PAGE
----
Obama Holds Last Minute Rally For Immigration Bill
UPDATE The Senate voted 82-15 Tuesday afternoon on a motion to proceed to debate on the bill. All 15 “no” votes were cast by Republicans.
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In remarks at the White House, Obama rallied supporters of the measure, telling them that he stands behind it despite the fact that it doesn’t necessarily resemble the bill he would have written.
“To truly deal with this issue, Congress needs to act,” he said. “And that moment is now.”
Obama told Senate Republicans that “there is no good reason to stand in the way” of the bill.
Before he spoke, he was introduced by a Nigerian-born immigration activist named Tolu Olubunmi, who has been living in the U.S. illegally since she was brought here at the age of 14.
Olubunmi, who is one of the millions of so-called DREAMers who would gain legal status under the bill, explained how she wasn’t able to visit her father in Nigeria before he passed away in 2006 out of fear “that at any moment I could be torn away from my family.”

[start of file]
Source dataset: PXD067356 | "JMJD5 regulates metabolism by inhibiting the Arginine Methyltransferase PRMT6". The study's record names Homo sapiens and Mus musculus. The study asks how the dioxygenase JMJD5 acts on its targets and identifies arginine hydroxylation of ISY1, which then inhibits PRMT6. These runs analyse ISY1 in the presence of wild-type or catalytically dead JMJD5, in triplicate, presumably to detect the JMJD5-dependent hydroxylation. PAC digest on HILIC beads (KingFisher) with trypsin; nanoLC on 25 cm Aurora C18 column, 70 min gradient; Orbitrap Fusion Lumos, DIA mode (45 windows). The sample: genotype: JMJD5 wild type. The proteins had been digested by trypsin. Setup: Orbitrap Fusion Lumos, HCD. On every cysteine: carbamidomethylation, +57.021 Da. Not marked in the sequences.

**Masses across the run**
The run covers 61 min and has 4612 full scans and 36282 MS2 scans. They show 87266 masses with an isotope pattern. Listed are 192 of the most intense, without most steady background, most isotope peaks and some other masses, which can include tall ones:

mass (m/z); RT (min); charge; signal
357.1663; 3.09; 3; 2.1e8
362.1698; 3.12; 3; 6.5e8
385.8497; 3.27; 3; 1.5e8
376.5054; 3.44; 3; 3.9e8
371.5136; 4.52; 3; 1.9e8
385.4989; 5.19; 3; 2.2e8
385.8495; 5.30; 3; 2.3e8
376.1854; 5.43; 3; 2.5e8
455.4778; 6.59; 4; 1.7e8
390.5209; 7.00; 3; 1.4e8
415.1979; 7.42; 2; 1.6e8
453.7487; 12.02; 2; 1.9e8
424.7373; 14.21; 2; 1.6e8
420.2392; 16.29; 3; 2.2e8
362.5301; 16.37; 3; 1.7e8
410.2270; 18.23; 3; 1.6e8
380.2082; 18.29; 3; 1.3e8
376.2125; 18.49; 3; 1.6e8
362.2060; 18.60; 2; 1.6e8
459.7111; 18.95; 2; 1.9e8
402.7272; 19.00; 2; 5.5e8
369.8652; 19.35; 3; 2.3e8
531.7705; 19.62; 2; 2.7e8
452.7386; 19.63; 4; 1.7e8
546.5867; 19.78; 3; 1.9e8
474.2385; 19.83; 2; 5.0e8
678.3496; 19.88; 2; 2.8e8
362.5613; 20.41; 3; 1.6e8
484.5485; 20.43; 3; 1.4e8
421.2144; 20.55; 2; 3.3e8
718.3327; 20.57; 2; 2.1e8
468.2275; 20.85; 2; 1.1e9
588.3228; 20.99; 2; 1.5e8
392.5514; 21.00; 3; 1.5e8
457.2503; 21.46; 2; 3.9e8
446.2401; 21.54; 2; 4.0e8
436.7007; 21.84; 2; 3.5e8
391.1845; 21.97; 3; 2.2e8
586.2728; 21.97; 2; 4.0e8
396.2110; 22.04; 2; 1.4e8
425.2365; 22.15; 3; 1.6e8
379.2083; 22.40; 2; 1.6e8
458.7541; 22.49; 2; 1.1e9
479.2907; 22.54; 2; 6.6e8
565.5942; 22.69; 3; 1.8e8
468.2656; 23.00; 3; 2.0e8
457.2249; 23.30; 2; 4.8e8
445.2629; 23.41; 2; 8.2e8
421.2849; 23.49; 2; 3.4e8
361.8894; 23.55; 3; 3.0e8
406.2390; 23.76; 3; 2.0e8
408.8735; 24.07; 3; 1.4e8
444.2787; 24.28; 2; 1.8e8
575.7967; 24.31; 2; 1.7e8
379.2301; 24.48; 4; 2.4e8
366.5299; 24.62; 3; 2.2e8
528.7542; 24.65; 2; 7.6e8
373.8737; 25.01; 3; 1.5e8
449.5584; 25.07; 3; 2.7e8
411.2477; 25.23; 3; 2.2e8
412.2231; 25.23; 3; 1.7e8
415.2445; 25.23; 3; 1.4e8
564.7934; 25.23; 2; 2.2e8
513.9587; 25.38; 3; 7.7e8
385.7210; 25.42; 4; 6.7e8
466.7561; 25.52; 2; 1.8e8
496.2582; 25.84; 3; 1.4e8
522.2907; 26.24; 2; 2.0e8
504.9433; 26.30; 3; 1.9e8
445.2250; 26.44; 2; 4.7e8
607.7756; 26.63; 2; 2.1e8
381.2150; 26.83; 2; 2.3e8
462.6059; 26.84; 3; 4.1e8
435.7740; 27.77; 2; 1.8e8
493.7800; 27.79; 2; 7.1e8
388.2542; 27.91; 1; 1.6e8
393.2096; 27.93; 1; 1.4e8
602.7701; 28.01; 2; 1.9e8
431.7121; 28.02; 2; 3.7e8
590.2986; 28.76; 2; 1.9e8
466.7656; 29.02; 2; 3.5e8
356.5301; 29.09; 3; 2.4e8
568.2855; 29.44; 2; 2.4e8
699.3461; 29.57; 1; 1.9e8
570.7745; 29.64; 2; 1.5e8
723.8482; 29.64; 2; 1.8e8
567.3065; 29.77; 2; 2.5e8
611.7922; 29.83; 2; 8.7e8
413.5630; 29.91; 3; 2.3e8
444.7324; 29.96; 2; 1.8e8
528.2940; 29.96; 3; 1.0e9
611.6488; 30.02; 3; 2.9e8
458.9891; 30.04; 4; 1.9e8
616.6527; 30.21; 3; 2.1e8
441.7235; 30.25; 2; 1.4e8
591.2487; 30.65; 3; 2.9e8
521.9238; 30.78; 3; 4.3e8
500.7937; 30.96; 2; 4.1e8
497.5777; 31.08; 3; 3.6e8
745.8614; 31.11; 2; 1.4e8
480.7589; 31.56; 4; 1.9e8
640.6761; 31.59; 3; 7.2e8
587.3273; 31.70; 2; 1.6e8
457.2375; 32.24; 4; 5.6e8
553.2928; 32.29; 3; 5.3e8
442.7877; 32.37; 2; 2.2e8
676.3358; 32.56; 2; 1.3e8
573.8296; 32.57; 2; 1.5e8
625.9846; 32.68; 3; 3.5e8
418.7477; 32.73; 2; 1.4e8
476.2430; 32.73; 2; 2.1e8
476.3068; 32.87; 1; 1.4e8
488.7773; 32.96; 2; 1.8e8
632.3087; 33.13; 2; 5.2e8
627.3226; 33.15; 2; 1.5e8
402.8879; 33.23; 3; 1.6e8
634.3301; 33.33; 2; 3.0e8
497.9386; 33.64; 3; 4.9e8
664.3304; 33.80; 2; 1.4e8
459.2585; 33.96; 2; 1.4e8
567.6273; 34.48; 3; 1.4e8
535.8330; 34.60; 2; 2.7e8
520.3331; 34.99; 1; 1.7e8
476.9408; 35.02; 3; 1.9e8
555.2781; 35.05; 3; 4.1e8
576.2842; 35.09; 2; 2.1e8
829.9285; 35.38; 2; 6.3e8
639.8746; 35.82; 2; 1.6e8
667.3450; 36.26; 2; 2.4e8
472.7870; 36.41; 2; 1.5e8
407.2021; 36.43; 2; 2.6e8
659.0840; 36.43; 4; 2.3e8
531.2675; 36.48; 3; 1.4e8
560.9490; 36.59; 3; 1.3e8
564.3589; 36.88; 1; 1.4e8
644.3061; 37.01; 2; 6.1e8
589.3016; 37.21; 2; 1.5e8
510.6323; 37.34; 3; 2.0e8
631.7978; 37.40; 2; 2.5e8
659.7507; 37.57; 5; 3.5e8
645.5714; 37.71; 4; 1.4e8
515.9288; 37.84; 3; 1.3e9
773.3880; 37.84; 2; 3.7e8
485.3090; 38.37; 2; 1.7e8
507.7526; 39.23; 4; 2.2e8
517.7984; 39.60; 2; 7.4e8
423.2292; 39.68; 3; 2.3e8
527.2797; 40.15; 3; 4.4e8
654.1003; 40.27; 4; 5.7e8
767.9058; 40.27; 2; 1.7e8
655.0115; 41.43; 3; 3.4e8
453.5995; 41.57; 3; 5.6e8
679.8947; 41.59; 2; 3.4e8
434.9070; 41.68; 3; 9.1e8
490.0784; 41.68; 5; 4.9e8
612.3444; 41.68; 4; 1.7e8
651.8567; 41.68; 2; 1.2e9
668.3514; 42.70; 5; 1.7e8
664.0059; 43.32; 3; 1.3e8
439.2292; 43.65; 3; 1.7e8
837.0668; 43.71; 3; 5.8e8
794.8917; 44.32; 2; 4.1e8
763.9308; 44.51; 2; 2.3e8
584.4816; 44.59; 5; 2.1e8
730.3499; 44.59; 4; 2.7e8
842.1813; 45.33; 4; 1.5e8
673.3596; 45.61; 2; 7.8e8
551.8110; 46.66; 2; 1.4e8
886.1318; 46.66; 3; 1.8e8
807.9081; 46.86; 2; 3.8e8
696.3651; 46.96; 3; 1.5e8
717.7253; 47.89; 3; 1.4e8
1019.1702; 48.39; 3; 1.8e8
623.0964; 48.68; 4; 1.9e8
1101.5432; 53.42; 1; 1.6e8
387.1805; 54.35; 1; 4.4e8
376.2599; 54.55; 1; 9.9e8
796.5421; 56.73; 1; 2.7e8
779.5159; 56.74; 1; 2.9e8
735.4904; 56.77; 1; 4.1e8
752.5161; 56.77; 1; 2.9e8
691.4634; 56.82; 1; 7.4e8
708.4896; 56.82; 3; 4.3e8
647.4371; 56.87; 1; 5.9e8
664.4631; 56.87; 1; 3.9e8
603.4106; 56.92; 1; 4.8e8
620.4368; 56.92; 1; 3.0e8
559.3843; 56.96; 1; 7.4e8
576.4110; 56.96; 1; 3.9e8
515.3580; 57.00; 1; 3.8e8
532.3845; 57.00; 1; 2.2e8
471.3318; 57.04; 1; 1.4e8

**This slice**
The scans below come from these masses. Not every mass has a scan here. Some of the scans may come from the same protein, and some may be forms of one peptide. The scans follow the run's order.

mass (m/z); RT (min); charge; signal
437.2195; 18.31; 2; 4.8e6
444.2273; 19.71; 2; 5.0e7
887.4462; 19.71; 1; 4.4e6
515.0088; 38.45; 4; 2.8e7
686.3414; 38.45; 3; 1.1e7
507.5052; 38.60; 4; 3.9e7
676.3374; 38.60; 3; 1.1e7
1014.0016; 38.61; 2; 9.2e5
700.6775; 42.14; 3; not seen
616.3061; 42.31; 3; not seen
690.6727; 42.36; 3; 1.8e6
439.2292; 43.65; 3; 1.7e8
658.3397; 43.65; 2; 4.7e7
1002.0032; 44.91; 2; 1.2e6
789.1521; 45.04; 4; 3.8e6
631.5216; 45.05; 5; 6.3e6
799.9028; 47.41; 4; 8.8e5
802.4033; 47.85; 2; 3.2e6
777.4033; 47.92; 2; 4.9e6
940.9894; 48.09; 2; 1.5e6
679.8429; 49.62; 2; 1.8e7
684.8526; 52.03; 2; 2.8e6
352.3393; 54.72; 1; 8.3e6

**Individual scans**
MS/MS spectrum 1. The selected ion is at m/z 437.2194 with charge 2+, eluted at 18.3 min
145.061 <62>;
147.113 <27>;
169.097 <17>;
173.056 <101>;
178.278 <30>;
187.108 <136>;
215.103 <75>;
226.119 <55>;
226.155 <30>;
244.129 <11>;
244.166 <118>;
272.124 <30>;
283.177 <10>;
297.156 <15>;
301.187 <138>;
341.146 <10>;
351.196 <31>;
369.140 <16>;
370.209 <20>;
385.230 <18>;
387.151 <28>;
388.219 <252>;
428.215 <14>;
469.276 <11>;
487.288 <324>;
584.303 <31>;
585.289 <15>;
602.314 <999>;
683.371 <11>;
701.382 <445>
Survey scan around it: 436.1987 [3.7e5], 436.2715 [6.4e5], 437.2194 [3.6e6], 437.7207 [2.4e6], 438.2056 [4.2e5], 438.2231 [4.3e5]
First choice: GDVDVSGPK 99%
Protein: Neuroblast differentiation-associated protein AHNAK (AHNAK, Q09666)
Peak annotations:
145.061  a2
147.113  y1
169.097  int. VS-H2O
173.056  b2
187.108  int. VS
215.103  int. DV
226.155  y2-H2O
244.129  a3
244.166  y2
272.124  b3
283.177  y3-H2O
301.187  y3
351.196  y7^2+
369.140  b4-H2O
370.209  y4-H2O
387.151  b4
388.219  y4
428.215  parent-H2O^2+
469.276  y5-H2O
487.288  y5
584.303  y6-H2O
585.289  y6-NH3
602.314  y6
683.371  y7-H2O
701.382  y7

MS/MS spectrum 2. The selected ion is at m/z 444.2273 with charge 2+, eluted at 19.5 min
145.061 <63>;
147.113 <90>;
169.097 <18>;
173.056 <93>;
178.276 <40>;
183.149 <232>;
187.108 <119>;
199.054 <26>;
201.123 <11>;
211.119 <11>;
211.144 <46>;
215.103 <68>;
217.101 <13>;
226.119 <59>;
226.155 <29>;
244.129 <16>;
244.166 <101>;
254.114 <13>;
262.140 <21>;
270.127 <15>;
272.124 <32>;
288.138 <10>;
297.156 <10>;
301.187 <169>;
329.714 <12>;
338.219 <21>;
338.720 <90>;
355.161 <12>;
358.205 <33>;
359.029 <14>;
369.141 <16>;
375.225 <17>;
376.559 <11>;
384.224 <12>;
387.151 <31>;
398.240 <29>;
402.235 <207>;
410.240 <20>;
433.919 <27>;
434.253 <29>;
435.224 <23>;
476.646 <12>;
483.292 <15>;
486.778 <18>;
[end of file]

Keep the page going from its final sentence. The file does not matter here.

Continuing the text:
The Senate will hold a key procedural vote later today on the bill. Needing 60 votes to prevent a filibuster, the 54 Democrats in the Senate that are expected to vote for the legislation need to attract six Republicans to join their side. Sens. John McCain (R-Ariz.), Lindsay Graham (R-S.C.), Jeff Flake (R-Ariz.) and Kelly Ayotte (R-N.H.) have all said that they’ll support opening up debate on the bill. Sen. Marco Rubio (R-Fla.), one of the bill’s original co-sponsors, is also likely to oppose a filibuster.
Speaking on the Senate floor this morning, Minority Leader Mitch McConnell (R-Ky.) also signaled his intention to allow debate on the measure to proceed. However, McConnell added that in order for him to vote in favor of the bill, itself, the border security provisions within the legislation must be strengthened through amendments.
“This bill has serious flaws,” he said. “I’ll vote to debate it and for the opportunity to amend it, but in the days ahead there will need to be major changes to this bill if it’s going to become law.”
Over in the House, Speaker John Boehner (R-Ohio) told ABC News this morning that he won’t oppose efforts to bring a similar bill to the floor. Without saying whether he’d support such a proposal, Boehner said that he’d like to schedule a vote sometime before the August recess.